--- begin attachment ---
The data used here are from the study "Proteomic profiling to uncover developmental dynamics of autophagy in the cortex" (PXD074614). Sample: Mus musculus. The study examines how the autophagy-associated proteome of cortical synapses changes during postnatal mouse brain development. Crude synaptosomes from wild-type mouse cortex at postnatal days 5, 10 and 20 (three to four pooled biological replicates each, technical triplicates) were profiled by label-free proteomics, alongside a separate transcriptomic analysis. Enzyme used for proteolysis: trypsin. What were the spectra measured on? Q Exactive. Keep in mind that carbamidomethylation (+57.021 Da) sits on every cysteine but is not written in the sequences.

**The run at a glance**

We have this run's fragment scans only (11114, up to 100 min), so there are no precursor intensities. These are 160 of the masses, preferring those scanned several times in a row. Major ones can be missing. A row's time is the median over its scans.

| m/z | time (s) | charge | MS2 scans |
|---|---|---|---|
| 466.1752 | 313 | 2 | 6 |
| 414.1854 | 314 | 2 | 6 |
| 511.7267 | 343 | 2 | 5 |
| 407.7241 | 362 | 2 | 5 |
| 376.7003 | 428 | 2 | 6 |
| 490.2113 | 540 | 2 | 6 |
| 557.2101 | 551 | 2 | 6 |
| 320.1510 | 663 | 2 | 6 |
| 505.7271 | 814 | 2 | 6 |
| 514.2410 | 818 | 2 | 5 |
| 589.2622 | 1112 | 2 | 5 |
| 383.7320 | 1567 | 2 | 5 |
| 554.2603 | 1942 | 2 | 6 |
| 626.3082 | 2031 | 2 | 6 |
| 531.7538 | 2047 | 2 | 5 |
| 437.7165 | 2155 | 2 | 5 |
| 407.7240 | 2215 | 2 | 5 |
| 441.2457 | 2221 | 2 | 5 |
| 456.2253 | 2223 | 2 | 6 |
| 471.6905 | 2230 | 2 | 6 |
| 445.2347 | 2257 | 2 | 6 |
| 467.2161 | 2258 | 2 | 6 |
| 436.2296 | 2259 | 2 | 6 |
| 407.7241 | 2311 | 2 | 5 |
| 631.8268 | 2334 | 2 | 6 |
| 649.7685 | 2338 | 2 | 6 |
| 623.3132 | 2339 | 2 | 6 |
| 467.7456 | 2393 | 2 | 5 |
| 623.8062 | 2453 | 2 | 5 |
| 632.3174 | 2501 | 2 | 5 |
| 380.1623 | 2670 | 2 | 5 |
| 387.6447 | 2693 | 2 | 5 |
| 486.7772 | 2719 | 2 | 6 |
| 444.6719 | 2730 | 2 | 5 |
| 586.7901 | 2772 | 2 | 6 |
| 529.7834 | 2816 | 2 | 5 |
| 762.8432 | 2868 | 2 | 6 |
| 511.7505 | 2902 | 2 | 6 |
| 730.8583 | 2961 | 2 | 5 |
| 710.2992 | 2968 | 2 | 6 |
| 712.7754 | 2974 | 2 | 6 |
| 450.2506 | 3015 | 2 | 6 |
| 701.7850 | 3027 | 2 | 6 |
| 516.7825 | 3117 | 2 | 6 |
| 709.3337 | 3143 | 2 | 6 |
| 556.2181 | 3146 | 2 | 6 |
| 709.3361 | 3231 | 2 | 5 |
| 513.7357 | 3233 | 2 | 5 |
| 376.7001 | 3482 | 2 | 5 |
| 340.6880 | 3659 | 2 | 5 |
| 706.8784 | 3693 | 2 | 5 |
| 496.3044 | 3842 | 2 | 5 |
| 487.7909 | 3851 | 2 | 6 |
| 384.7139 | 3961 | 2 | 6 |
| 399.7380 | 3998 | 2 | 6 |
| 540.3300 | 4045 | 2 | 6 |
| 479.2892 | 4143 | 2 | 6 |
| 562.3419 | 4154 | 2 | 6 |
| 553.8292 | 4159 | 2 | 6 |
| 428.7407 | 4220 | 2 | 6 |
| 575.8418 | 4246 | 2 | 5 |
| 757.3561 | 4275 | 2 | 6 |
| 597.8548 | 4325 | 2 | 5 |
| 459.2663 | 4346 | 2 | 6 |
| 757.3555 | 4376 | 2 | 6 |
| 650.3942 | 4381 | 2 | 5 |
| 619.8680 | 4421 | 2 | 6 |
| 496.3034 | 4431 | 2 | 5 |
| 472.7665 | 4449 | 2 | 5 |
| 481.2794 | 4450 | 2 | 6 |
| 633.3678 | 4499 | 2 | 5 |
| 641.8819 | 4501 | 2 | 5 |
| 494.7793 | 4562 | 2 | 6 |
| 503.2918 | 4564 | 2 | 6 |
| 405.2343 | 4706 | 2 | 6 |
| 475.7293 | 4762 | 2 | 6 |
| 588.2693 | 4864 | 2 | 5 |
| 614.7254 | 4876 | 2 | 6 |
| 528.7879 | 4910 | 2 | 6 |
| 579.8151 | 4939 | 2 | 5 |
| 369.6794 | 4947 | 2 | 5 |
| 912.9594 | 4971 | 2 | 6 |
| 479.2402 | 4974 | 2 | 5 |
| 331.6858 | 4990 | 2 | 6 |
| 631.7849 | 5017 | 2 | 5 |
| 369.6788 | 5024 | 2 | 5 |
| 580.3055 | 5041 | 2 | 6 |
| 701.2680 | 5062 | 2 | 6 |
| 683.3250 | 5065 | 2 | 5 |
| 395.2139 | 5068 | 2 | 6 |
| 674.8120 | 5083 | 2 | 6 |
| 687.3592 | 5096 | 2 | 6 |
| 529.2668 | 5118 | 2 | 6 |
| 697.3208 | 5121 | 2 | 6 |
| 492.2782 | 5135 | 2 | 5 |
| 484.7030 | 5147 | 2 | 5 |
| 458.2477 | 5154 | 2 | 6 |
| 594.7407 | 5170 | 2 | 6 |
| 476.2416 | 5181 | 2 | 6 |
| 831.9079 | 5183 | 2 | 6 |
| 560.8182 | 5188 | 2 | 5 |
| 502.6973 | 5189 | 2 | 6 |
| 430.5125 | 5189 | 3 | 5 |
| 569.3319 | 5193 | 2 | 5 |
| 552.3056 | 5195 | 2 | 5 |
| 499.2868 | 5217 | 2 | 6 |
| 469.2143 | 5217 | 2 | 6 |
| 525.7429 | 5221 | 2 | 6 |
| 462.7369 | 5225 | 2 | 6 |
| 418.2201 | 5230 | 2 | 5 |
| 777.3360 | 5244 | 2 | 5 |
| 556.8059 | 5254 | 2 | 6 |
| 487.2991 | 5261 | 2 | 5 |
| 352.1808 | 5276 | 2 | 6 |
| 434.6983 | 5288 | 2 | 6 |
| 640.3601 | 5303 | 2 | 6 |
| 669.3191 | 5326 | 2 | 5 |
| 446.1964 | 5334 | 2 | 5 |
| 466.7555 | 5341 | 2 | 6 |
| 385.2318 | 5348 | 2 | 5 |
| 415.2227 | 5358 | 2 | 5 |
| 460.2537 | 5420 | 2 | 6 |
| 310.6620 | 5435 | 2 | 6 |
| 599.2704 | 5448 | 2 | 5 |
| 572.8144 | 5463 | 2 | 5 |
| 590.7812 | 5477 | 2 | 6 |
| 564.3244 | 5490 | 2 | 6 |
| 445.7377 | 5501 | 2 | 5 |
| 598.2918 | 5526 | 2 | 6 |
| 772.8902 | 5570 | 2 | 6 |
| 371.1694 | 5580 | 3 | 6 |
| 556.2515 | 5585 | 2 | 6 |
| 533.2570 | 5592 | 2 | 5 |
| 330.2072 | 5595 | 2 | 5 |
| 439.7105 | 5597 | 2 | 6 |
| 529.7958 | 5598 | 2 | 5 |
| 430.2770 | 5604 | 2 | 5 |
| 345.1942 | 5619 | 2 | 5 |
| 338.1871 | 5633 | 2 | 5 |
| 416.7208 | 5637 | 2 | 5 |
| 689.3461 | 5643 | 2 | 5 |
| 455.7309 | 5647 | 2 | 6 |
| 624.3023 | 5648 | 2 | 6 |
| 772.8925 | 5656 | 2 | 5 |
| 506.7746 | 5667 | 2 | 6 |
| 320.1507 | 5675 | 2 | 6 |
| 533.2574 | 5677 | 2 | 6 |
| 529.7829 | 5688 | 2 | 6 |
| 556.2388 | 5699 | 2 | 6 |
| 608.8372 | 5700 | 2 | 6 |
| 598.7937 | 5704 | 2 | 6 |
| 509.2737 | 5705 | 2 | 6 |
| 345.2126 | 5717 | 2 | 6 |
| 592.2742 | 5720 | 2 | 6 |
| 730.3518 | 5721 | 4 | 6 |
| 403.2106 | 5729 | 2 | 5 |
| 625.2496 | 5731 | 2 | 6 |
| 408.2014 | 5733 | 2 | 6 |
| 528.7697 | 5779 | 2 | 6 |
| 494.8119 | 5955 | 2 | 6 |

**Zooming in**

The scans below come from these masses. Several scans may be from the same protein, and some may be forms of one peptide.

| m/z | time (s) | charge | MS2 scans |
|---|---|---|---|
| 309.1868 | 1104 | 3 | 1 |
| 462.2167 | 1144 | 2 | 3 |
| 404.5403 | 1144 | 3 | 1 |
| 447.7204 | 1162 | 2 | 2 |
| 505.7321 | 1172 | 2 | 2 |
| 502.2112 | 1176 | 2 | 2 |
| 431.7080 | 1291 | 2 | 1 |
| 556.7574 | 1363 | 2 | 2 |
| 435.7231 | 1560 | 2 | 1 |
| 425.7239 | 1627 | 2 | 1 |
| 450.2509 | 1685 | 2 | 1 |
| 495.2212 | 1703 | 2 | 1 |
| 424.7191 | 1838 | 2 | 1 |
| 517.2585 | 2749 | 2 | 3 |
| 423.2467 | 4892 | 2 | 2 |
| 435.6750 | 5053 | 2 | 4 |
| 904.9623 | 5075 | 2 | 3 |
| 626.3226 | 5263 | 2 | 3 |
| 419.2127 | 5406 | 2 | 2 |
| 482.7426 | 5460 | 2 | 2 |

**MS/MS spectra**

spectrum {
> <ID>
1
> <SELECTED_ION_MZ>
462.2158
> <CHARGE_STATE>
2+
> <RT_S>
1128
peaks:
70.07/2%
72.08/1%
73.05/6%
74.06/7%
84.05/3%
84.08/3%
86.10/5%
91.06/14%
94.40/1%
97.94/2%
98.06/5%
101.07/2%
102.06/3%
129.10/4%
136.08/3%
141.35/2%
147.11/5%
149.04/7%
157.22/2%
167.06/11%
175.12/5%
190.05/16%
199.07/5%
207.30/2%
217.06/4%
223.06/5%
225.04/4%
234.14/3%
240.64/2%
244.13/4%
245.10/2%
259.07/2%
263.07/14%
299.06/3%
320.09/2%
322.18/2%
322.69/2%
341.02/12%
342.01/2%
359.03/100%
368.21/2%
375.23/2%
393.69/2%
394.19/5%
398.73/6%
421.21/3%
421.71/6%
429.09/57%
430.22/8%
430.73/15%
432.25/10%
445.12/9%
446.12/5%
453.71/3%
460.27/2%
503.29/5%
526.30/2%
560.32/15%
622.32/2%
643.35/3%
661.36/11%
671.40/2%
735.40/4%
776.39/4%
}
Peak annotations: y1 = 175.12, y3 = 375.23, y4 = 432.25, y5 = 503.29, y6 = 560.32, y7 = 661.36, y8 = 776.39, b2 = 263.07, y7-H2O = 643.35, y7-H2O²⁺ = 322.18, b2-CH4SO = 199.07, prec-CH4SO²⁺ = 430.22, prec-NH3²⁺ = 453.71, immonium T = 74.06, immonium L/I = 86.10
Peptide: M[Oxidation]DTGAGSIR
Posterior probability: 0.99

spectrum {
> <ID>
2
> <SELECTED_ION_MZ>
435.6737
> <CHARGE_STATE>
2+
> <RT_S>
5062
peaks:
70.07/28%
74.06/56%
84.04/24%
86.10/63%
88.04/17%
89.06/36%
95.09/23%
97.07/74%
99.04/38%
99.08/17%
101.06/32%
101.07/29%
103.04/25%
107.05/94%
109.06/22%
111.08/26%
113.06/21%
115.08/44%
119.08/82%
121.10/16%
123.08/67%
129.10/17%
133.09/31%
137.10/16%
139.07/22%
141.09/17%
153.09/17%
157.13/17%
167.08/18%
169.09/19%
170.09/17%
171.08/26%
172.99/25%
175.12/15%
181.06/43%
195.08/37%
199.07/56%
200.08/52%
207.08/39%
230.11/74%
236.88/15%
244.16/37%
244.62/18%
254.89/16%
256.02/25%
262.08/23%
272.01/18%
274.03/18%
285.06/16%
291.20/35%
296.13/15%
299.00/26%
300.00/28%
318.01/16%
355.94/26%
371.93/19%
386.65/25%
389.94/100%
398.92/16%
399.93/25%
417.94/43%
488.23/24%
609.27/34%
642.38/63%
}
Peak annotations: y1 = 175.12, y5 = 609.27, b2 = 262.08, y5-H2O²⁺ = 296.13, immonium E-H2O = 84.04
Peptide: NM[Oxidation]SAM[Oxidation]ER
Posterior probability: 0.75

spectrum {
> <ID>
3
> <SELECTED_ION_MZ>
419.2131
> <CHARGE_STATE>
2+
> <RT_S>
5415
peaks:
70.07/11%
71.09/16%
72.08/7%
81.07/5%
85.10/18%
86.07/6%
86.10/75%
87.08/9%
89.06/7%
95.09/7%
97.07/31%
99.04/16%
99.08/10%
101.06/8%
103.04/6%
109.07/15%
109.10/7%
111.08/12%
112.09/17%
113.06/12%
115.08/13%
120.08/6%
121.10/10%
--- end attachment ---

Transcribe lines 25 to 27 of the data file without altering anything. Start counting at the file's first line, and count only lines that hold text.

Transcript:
| 471.6905 | 2230 | 2 | 6 |
| 445.2347 | 2257 | 2 | 6 |
| 467.2161 | 2258 | 2 | 6 |